SARS-CoV-2 mRNA vaccination of healthy individuals is highly immunogenic and protective against severe COVID-19. However, there are limited data on how disease-modifying therapies (DMTs) alter SARS-CoV-2 mRNA vaccine immunogenicity in patients with autoimmune diseases. Here we investigated the induction and stability of vaccine-specific antibodies, B cells, and T cells in multiple sclerosis (MS) patients on different DMTs in a prospective cohort study up to 6 months after homologous prime-boost mRNA vaccination. We analysed 103 MS patients of which 86 received anti-CD20-based B cell depletion (aCD20-BCD), fingolimod, interferon-β, dimethyl fumarate, glatiramer acetate, teriflunomide or natalizumab, and compared them to 17 untreated MS patients. In contrast to all other DMTs and untreated patients, treatment with aCD20-BCD or fingolimod significantly reduced anti-S1 IgG, serum neutralizing activity, and RBD- and S2-specific B cells. MS patients receiving fingolimod additionally lacked S1- and S2-reactive CD4 + T cell responses. The duration of fingolimod treatment, rather than peripheral blood B and T cell counts prior to vaccination, determined whether patients successfully developed humoral immune responses. Fingolimod blocks the ability of immune cells to recirculate and migrate within secondary lymphoid organs demonstrating that functional immune responses require not only immune cells themselves but also access of these cells to the site of inoculation and their unimpeded movement. The absence of humoral and T cell responses in fingolimod-treated MS patients suggests that these patients are at risk for severe SARS-CoV-2 infections despite vaccination, which is highly relevant for clinical decision-making and adapted protective measures, particularly in light of additional recently approved S1P receptor antagonists for MS treatment.

10.
EuropePMC;
Preprint in English | EuropePMC | ID: ppcovidwho-327432

ABSTRACT

Systematic SARS-CoV-2 testing is a valuable tool for infection control and surveillance 1 . However, broad application of high sensitive RT-qPCR testing in children is often hampered due to unpleasant sample collection, limited RT-qPCR capacities, and high costs 2–4 . Here, we developed a high-throughput approach (‘Lolli-Method’) for sensitive SARS-CoV-2 detection in children, combining non-invasive sample collection with an RT-qPCR-pool testing strategy. SARS-CoV-2 infections were diagnosed with sensitivities of 100% and 93.9% when viral loads were >10 6 copies/ml and >10 3 copies/ml in corresponding Naso-/Oropharyngeal-swabs, respectively. For effective application of the Lolli-Method in schools and daycare facilities, SIR-modeling indicated a preferred frequency of two tests per week. The developed test strategy was implemented in 3,700 schools and 698 daycare facilities in Germany, screening over 800,000 individuals twice per week. In a period of 3 months, 6,364 pool-RT-qPCRs tested positive (0.64%) ranging from 0.05% to 2.61% per week. Notably, infections correlated with local SARS-CoV-2 incidences as well as with a school social deprivation index. Moreover, in comparison with the alpha variant, statistical modeling revealed a 31% increase for multiple (≥2 children) infections per class following infections with the delta variant 5 . We conclude that the Lolli-Method is a powerful tool for SARS-CoV-2 surveillance and infection control in schools and daycare facilities.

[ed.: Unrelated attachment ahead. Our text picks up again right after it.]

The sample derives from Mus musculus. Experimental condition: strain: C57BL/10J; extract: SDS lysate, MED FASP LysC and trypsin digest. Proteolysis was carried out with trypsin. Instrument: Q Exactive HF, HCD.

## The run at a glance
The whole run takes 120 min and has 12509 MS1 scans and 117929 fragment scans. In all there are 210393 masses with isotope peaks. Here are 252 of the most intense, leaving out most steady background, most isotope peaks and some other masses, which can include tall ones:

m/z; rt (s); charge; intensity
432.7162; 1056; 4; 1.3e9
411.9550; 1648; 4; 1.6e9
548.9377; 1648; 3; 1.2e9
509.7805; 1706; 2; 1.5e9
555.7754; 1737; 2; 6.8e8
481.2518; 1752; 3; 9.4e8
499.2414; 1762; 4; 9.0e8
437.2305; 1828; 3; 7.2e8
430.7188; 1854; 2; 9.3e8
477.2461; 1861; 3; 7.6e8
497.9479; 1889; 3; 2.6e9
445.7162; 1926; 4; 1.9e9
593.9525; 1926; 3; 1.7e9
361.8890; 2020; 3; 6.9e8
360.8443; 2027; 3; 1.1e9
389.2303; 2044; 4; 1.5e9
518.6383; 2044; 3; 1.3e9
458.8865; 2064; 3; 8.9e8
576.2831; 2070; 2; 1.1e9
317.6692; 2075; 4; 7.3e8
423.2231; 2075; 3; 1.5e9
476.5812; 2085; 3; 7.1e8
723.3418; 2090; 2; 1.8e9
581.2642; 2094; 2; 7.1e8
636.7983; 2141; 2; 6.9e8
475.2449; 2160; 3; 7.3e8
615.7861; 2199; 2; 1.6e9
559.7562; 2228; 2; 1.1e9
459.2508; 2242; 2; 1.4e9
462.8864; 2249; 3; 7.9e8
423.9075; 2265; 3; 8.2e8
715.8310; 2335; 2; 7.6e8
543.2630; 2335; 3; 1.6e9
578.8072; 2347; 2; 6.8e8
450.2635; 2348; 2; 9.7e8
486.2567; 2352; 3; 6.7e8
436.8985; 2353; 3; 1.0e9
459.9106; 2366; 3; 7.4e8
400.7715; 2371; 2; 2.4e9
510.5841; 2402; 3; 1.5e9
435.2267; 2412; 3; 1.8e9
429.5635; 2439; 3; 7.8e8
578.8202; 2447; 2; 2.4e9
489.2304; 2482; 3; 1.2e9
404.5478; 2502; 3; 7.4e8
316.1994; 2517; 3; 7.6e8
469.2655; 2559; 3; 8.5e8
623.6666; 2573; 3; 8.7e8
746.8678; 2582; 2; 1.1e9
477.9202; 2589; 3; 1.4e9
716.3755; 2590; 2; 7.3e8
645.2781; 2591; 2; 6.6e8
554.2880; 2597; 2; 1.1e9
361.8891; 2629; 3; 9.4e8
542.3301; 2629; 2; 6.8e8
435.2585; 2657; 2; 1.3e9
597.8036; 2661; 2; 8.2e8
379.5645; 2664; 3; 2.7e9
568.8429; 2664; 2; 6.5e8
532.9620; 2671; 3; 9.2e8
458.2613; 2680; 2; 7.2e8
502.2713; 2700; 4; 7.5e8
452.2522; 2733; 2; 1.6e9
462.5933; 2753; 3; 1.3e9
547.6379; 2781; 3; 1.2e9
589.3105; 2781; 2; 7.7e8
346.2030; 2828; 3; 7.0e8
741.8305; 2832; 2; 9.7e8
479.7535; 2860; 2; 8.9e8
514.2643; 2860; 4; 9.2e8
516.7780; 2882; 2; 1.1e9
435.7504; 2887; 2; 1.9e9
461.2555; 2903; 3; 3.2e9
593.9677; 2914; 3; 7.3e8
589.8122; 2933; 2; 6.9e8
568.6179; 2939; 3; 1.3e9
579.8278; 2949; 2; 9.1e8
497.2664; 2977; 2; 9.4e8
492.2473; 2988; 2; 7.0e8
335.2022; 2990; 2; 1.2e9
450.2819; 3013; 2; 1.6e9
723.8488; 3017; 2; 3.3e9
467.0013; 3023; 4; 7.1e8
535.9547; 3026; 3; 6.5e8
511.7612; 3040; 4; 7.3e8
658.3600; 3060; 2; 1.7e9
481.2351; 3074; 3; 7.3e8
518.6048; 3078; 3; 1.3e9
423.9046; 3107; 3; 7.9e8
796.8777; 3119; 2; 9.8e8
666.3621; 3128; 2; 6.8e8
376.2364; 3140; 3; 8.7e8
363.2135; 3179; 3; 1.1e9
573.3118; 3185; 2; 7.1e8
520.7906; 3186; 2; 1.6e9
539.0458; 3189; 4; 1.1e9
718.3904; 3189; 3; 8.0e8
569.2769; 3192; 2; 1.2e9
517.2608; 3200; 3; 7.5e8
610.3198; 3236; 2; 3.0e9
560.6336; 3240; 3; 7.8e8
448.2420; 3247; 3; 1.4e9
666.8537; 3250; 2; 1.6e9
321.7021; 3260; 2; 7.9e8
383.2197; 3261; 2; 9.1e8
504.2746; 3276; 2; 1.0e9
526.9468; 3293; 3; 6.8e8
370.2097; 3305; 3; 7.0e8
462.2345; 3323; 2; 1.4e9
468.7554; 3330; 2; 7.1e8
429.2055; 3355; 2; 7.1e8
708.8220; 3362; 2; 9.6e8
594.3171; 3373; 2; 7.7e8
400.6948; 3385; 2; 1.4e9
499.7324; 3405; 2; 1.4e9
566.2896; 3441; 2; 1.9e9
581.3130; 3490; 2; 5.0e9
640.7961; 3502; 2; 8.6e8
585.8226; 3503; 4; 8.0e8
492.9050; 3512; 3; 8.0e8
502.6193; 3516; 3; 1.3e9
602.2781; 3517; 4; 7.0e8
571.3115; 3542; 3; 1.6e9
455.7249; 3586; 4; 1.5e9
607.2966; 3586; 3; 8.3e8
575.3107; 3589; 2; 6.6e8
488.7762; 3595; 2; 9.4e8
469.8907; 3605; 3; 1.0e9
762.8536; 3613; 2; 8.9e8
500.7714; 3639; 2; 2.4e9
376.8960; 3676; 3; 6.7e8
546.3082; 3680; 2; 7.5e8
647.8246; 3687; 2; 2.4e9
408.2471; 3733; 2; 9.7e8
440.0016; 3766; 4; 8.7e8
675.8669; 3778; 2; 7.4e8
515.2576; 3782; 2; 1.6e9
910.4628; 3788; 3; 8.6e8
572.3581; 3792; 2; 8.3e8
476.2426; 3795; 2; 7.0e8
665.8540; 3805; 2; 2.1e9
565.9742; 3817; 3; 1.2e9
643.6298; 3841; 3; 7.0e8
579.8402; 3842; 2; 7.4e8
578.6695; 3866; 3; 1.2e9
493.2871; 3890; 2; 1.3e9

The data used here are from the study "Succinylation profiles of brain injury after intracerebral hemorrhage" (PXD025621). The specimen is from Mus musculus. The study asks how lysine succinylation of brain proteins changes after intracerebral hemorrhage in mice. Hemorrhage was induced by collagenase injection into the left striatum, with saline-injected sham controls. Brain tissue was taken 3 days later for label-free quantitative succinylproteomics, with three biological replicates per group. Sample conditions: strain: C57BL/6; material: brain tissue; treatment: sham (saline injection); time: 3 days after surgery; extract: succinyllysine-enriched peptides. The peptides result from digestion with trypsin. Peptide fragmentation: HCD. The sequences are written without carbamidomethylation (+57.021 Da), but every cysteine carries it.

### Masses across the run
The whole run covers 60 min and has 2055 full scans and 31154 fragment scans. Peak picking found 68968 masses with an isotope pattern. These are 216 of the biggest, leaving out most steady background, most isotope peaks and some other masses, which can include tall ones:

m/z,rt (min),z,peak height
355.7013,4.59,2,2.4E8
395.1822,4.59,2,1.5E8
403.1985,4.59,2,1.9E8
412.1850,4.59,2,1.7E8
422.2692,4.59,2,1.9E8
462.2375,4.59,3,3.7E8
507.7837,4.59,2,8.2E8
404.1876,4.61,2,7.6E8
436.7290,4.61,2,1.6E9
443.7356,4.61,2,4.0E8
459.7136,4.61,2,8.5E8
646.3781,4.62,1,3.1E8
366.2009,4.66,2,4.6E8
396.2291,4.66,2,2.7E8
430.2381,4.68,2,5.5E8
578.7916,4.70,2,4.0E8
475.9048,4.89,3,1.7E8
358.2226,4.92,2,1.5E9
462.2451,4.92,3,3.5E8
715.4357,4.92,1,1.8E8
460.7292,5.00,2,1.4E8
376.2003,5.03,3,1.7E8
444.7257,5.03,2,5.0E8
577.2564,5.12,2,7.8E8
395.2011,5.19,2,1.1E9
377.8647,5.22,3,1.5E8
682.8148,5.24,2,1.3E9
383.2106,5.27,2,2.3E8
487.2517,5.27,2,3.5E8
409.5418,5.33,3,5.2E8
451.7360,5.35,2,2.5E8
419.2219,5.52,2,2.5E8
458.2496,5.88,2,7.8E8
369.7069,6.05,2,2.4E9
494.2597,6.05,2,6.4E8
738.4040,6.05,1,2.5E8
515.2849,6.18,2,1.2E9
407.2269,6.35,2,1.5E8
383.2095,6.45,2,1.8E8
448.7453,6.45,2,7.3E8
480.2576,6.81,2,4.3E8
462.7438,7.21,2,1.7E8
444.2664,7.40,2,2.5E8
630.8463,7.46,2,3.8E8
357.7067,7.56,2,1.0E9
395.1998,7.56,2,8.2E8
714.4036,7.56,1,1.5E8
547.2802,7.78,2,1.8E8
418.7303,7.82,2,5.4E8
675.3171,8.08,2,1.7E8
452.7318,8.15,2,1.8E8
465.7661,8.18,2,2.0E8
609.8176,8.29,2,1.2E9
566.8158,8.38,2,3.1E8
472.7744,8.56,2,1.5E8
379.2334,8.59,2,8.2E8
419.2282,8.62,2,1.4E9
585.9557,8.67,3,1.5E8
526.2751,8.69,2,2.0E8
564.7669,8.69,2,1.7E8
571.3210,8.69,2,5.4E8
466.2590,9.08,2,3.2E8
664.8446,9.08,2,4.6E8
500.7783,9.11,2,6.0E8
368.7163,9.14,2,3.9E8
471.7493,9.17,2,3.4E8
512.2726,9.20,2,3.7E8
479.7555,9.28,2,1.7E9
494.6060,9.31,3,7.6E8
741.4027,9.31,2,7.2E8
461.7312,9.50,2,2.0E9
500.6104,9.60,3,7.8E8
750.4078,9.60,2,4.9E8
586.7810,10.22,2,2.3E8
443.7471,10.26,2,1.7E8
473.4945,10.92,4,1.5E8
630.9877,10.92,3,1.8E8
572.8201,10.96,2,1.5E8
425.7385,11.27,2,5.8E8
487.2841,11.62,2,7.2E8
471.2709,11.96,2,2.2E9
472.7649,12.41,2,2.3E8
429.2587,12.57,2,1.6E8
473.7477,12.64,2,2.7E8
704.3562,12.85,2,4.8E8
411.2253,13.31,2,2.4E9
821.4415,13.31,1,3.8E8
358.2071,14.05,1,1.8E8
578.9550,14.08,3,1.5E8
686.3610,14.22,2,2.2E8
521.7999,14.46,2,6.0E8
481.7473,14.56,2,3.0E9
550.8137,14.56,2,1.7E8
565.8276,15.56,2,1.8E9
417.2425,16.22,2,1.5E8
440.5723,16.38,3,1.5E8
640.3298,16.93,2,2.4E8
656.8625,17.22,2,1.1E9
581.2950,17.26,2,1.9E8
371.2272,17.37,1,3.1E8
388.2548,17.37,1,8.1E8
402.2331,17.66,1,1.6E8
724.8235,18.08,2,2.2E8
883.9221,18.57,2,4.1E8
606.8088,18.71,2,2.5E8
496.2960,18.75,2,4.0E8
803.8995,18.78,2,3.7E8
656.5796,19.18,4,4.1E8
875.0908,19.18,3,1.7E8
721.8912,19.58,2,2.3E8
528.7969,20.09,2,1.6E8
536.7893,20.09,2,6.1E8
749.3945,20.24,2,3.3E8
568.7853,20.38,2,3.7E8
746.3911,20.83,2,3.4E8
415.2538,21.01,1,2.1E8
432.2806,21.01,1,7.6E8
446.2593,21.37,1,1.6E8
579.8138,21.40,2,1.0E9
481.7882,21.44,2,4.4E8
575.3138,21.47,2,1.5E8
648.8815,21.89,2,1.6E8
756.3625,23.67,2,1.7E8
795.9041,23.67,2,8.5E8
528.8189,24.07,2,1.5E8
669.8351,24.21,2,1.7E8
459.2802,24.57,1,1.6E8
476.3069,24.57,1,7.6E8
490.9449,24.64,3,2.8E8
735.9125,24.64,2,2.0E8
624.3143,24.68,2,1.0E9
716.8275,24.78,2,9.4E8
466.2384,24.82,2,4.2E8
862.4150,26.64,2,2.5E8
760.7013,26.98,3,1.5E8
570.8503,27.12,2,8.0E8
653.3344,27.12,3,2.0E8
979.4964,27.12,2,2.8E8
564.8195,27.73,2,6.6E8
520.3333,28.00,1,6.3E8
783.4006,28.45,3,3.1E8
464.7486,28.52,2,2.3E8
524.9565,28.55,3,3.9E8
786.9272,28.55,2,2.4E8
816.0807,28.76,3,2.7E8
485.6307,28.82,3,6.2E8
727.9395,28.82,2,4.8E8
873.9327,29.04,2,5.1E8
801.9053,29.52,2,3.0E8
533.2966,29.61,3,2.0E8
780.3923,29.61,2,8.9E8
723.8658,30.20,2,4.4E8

11.
EuropePMC;
Preprint in English | EuropePMC | ID: ppcovidwho-327374

ABSTRACT

Elderly individuals are at high risk for severe COVID-19. Due to modest vaccine responses compared to younger individuals and the time elapsed since prioritized vaccinations, the emerging immune-evasive Omicron variant of SARS-CoV-2 is a particular concern for the elderly. Here we longitudinally determined SARS-CoV-2-neutralizing serum activity against different variants in a cohort of 37 individuals with a median age of 82 years. Participants were followed for 10 months after an initial two-dose BNT162b2 vaccination and up to 4.5 months after a BNT162b2 booster. Detectable Omicron-neutralizing activity was nearly absent after two vaccinations but elicited in 89% of individuals by the booster immunization. Neutralizing titers against the Wu01, Delta, and Omicron variants showed similar post-boost declines and 81% of individuals maintained detectable activity against Omicron. Our study demonstrates the mRNA booster effectiveness in inducing anti-Omicron activity and provides critical information on vaccine response durability in the highly vulnerable elderly population.